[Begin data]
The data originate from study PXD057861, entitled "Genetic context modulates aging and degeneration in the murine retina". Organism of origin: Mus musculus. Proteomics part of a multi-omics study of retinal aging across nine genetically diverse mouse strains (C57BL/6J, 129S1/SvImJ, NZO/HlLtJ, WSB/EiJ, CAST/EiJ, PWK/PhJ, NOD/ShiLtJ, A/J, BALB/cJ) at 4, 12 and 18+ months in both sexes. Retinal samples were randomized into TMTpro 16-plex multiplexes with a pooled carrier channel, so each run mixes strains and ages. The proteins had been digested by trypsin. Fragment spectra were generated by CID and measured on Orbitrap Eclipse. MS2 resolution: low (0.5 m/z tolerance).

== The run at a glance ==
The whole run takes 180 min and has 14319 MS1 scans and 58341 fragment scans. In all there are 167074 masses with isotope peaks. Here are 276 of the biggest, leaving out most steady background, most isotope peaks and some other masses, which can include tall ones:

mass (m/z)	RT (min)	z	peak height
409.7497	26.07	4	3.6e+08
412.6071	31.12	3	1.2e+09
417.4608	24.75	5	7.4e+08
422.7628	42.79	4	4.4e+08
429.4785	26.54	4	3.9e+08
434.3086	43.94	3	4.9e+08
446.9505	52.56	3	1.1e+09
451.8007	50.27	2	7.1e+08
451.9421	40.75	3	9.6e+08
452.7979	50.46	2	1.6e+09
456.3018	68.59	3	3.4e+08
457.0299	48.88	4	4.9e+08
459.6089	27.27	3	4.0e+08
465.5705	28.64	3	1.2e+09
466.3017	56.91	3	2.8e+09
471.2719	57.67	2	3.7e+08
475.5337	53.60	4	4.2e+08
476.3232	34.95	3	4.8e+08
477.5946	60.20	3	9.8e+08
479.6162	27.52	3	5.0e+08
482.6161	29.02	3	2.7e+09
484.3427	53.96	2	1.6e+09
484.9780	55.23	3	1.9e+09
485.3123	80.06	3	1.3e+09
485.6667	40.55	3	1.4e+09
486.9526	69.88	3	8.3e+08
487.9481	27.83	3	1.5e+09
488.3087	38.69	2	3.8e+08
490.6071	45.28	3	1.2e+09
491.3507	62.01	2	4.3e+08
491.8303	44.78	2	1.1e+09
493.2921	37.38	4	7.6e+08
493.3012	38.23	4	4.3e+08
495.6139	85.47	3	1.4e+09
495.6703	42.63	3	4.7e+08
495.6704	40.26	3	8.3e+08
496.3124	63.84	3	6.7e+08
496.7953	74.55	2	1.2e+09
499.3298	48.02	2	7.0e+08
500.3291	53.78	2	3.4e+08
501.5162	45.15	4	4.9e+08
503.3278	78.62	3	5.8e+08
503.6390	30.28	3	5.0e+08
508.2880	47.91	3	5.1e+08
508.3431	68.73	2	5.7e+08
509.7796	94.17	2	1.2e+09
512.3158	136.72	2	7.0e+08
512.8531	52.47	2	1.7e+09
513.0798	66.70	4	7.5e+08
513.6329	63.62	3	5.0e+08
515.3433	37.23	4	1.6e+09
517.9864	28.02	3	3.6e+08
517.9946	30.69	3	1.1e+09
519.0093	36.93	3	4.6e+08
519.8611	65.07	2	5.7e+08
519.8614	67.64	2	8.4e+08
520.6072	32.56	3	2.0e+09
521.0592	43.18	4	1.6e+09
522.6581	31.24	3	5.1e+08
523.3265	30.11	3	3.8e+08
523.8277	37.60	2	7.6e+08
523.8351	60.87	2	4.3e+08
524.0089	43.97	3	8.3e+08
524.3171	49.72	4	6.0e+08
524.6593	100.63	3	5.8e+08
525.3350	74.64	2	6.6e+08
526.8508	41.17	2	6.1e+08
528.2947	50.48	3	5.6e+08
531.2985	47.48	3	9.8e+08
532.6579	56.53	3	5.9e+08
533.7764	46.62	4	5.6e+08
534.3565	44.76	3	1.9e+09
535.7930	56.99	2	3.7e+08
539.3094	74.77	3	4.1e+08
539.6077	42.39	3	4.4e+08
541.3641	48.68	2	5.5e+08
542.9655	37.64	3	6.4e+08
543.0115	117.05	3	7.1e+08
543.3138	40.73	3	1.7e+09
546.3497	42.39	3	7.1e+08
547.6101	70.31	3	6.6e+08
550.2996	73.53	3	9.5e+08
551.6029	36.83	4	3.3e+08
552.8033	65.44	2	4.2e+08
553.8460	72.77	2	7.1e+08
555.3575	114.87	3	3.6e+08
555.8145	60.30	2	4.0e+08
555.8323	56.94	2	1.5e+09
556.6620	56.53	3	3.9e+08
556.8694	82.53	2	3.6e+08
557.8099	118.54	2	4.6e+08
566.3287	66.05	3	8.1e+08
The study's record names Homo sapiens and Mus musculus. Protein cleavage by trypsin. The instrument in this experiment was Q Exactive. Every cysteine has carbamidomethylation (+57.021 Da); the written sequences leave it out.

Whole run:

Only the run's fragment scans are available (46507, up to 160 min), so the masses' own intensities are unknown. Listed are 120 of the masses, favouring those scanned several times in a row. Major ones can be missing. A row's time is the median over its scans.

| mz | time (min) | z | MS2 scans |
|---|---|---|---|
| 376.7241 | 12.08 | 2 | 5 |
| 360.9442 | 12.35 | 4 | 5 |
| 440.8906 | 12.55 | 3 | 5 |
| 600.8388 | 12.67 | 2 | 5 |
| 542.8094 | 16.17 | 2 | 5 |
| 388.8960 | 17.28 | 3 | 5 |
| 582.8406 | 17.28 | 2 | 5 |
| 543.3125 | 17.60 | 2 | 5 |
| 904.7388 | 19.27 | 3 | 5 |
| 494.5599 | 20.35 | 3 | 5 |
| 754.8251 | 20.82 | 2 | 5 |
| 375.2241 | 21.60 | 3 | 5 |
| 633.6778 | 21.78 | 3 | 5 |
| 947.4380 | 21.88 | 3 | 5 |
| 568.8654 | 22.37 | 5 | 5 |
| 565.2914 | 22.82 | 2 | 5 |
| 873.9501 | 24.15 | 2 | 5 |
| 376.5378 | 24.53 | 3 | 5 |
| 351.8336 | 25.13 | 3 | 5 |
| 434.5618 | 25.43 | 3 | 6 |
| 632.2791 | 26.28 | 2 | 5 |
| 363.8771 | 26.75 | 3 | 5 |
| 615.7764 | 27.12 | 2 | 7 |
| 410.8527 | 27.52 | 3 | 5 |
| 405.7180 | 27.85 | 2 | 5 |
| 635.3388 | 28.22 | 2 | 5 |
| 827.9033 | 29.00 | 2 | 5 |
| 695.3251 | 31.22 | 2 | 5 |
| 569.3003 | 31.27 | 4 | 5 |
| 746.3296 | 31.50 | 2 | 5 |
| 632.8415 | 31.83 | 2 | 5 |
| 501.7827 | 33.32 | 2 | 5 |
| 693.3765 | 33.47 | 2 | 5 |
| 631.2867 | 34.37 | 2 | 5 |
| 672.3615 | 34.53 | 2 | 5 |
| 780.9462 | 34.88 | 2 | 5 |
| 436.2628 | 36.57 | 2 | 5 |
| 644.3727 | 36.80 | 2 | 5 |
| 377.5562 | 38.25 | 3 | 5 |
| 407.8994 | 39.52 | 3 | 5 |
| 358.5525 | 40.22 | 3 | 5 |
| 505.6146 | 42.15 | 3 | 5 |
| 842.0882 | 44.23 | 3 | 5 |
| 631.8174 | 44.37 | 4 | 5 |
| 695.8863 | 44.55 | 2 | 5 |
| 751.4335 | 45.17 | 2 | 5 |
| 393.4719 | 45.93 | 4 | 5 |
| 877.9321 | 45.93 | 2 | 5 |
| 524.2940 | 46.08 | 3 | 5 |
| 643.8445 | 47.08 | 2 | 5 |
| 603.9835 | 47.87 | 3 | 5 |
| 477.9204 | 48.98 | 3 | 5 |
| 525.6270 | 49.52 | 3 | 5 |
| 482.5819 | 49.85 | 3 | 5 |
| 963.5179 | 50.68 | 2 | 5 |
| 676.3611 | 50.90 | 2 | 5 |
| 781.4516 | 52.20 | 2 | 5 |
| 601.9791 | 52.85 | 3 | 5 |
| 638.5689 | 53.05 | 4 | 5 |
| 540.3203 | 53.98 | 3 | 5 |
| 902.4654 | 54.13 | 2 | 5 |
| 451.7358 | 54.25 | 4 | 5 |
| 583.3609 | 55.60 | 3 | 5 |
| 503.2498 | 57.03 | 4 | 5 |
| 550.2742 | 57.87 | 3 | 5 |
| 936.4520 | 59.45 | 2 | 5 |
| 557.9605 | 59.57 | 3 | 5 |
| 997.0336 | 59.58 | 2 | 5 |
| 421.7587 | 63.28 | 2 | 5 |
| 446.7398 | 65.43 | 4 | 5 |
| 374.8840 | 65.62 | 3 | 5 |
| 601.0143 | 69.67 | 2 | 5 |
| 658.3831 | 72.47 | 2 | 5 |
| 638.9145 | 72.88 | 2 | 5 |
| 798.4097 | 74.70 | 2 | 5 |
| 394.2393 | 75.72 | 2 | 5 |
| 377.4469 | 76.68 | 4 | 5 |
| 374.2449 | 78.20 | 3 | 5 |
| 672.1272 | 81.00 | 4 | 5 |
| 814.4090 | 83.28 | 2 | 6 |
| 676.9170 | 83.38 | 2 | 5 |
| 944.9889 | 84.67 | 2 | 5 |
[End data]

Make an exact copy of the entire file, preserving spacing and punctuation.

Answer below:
The data originate from study PXD057861, entitled "Genetic context modulates aging and degeneration in the murine retina". Organism of origin: Mus musculus. Proteomics part of a multi-omics study of retinal aging across nine genetically diverse mouse strains (C57BL/6J, 129S1/SvImJ, NZO/HlLtJ, WSB/EiJ, CAST/EiJ, PWK/PhJ, NOD/ShiLtJ, A/J, BALB/cJ) at 4, 12 and 18+ months in both sexes. Retinal samples were randomized into TMTpro 16-plex multiplexes with a pooled carrier channel, so each run mixes strains and ages. The proteins had been digested by trypsin. Fragment spectra were generated by CID and measured on Orbitrap Eclipse. MS2 resolution: low (0.5 m/z tolerance).

== The run at a glance ==
The whole run takes 180 min and has 14319 MS1 scans and 58341 fragment scans. In all there are 167074 masses with isotope peaks. Here are 276 of the biggest, leaving out most steady background, most isotope peaks and some other masses, which can include tall ones:

mass (m/z)	RT (min)	z	peak height
409.7497	26.07	4	3.6e+08
412.6071	31.12	3	1.2e+09
417.4608	24.75	5	7.4e+08
422.7628	42.79	4	4.4e+08
429.4785	26.54	4	3.9e+08
434.3086	43.94	3	4.9e+08
446.9505	52.56	3	1.1e+09
451.8007	50.27	2	7.1e+08
451.9421	40.75	3	9.6e+08
452.7979	50.46	2	1.6e+09
456.3018	68.59	3	3.4e+08
457.0299	48.88	4	4.9e+08
459.6089	27.27	3	4.0e+08
465.5705	28.64	3	1.2e+09
466.3017	56.91	3	2.8e+09
471.2719	57.67	2	3.7e+08
475.5337	53.60	4	4.2e+08
476.3232	34.95	3	4.8e+08
477.5946	60.20	3	9.8e+08
479.6162	27.52	3	5.0e+08
482.6161	29.02	3	2.7e+09
484.3427	53.96	2	1.6e+09
484.9780	55.23	3	1.9e+09
485.3123	80.06	3	1.3e+09
485.6667	40.55	3	1.4e+09
486.9526	69.88	3	8.3e+08
487.9481	27.83	3	1.5e+09
488.3087	38.69	2	3.8e+08
490.6071	45.28	3	1.2e+09
491.3507	62.01	2	4.3e+08
491.8303	44.78	2	1.1e+09
493.2921	37.38	4	7.6e+08
493.3012	38.23	4	4.3e+08
495.6139	85.47	3	1.4e+09
495.6703	42.63	3	4.7e+08
495.6704	40.26	3	8.3e+08
496.3124	63.84	3	6.7e+08
496.7953	74.55	2	1.2e+09
499.3298	48.02	2	7.0e+08
500.3291	53.78	2	3.4e+08
501.5162	45.15	4	4.9e+08
503.3278	78.62	3	5.8e+08
503.6390	30.28	3	5.0e+08
508.2880	47.91	3	5.1e+08
508.3431	68.73	2	5.7e+08
509.7796	94.17	2	1.2e+09
512.3158	136.72	2	7.0e+08
512.8531	52.47	2	1.7e+09
513.0798	66.70	4	7.5e+08
513.6329	63.62	3	5.0e+08
515.3433	37.23	4	1.6e+09
517.9864	28.02	3	3.6e+08
517.9946	30.69	3	1.1e+09
519.0093	36.93	3	4.6e+08
519.8611	65.07	2	5.7e+08
519.8614	67.64	2	8.4e+08
520.6072	32.56	3	2.0e+09
521.0592	43.18	4	1.6e+09
522.6581	31.24	3	5.1e+08
523.3265	30.11	3	3.8e+08
523.8277	37.60	2	7.6e+08
523.8351	60.87	2	4.3e+08
524.0089	43.97	3	8.3e+08
524.3171	49.72	4	6.0e+08
524.6593	100.63	3	5.8e+08
525.3350	74.64	2	6.6e+08
526.8508	41.17	2	6.1e+08
528.2947	50.48	3	5.6e+08
531.2985	47.48	3	9.8e+08
532.6579	56.53	3	5.9e+08
533.7764	46.62	4	5.6e+08
534.3565	44.76	3	1.9e+09
535.7930	56.99	2	3.7e+08
539.3094	74.77	3	4.1e+08
539.6077	42.39	3	4.4e+08
541.3641	48.68	2	5.5e+08
542.9655	37.64	3	6.4e+08
543.0115	117.05	3	7.1e+08
543.3138	40.73	3	1.7e+09
546.3497	42.39	3	7.1e+08
547.6101	70.31	3	6.6e+08
550.2996	73.53	3	9.5e+08
551.6029	36.83	4	3.3e+08
552.8033	65.44	2	4.2e+08
553.8460	72.77	2	7.1e+08
555.3575	114.87	3	3.6e+08
555.8145	60.30	2	4.0e+08
555.8323	56.94	2	1.5e+09
556.6620	56.53	3	3.9e+08
556.8694	82.53	2	3.6e+08
557.8099	118.54	2	4.6e+08
566.3287	66.05	3	8.1e+08
The study's record names Homo sapiens and Mus musculus. Protein cleavage by trypsin. The instrument in this experiment was Q Exactive. Every cysteine has carbamidomethylation (+57.021 Da); the written sequences leave it out.

Whole run:

Only the run's fragment scans are available (46507, up to 160 min), so the masses' own intensities are unknown. Listed are 120 of the masses, favouring those scanned several times in a row. Major ones can be missing. A row's time is the median over its scans.

| mz | time (min) | z | MS2 scans |
|---|---|---|---|
| 376.7241 | 12.08 | 2 | 5 |
| 360.9442 | 12.35 | 4 | 5 |
| 440.8906 | 12.55 | 3 | 5 |
| 600.8388 | 12.67 | 2 | 5 |
| 542.8094 | 16.17 | 2 | 5 |
| 388.8960 | 17.28 | 3 | 5 |
| 582.8406 | 17.28 | 2 | 5 |
| 543.3125 | 17.60 | 2 | 5 |
| 904.7388 | 19.27 | 3 | 5 |
| 494.5599 | 20.35 | 3 | 5 |
| 754.8251 | 20.82 | 2 | 5 |
| 375.2241 | 21.60 | 3 | 5 |
| 633.6778 | 21.78 | 3 | 5 |
| 947.4380 | 21.88 | 3 | 5 |
| 568.8654 | 22.37 | 5 | 5 |
| 565.2914 | 22.82 | 2 | 5 |
| 873.9501 | 24.15 | 2 | 5 |
| 376.5378 | 24.53 | 3 | 5 |
| 351.8336 | 25.13 | 3 | 5 |
| 434.5618 | 25.43 | 3 | 6 |
| 632.2791 | 26.28 | 2 | 5 |
| 363.8771 | 26.75 | 3 | 5 |
| 615.7764 | 27.12 | 2 | 7 |
| 410.8527 | 27.52 | 3 | 5 |
| 405.7180 | 27.85 | 2 | 5 |
| 635.3388 | 28.22 | 2 | 5 |
| 827.9033 | 29.00 | 2 | 5 |
| 695.3251 | 31.22 | 2 | 5 |
| 569.3003 | 31.27 | 4 | 5 |
| 746.3296 | 31.50 | 2 | 5 |
| 632.8415 | 31.83 | 2 | 5 |
| 501.7827 | 33.32 | 2 | 5 |
| 693.3765 | 33.47 | 2 | 5 |
| 631.2867 | 34.37 | 2 | 5 |
| 672.3615 | 34.53 | 2 | 5 |
| 780.9462 | 34.88 | 2 | 5 |
| 436.2628 | 36.57 | 2 | 5 |
| 644.3727 | 36.80 | 2 | 5 |
| 377.5562 | 38.25 | 3 | 5 |
| 407.8994 | 39.52 | 3 | 5 |
| 358.5525 | 40.22 | 3 | 5 |
| 505.6146 | 42.15 | 3 | 5 |
| 842.0882 | 44.23 | 3 | 5 |
| 631.8174 | 44.37 | 4 | 5 |
| 695.8863 | 44.55 | 2 | 5 |
| 751.4335 | 45.17 | 2 | 5 |
| 393.4719 | 45.93 | 4 | 5 |
| 877.9321 | 45.93 | 2 | 5 |
| 524.2940 | 46.08 | 3 | 5 |
| 643.8445 | 47.08 | 2 | 5 |
| 603.9835 | 47.87 | 3 | 5 |
| 477.9204 | 48.98 | 3 | 5 |
| 525.6270 | 49.52 | 3 | 5 |
| 482.5819 | 49.85 | 3 | 5 |
| 963.5179 | 50.68 | 2 | 5 |
| 676.3611 | 50.90 | 2 | 5 |
| 781.4516 | 52.20 | 2 | 5 |
| 601.9791 | 52.85 | 3 | 5 |
| 638.5689 | 53.05 | 4 | 5 |
| 540.3203 | 53.98 | 3 | 5 |
| 902.4654 | 54.13 | 2 | 5 |
| 451.7358 | 54.25 | 4 | 5 |
| 583.3609 | 55.60 | 3 | 5 |
| 503.2498 | 57.03 | 4 | 5 |
| 550.2742 | 57.87 | 3 | 5 |
| 936.4520 | 59.45 | 2 | 5 |
| 557.9605 | 59.57 | 3 | 5 |
| 997.0336 | 59.58 | 2 | 5 |
| 421.7587 | 63.28 | 2 | 5 |
| 446.7398 | 65.43 | 4 | 5 |
| 374.8840 | 65.62 | 3 | 5 |
| 601.0143 | 69.67 | 2 | 5 |
| 658.3831 | 72.47 | 2 | 5 |
| 638.9145 | 72.88 | 2 | 5 |
| 798.4097 | 74.70 | 2 | 5 |
| 394.2393 | 75.72 | 2 | 5 |
| 377.4469 | 76.68 | 4 | 5 |
| 374.2449 | 78.20 | 3 | 5 |
| 672.1272 | 81.00 | 4 | 5 |
| 814.4090 | 83.28 | 2 | 6 |
| 676.9170 | 83.38 | 2 | 5 |
| 944.9889 | 84.67 | 2 | 5 |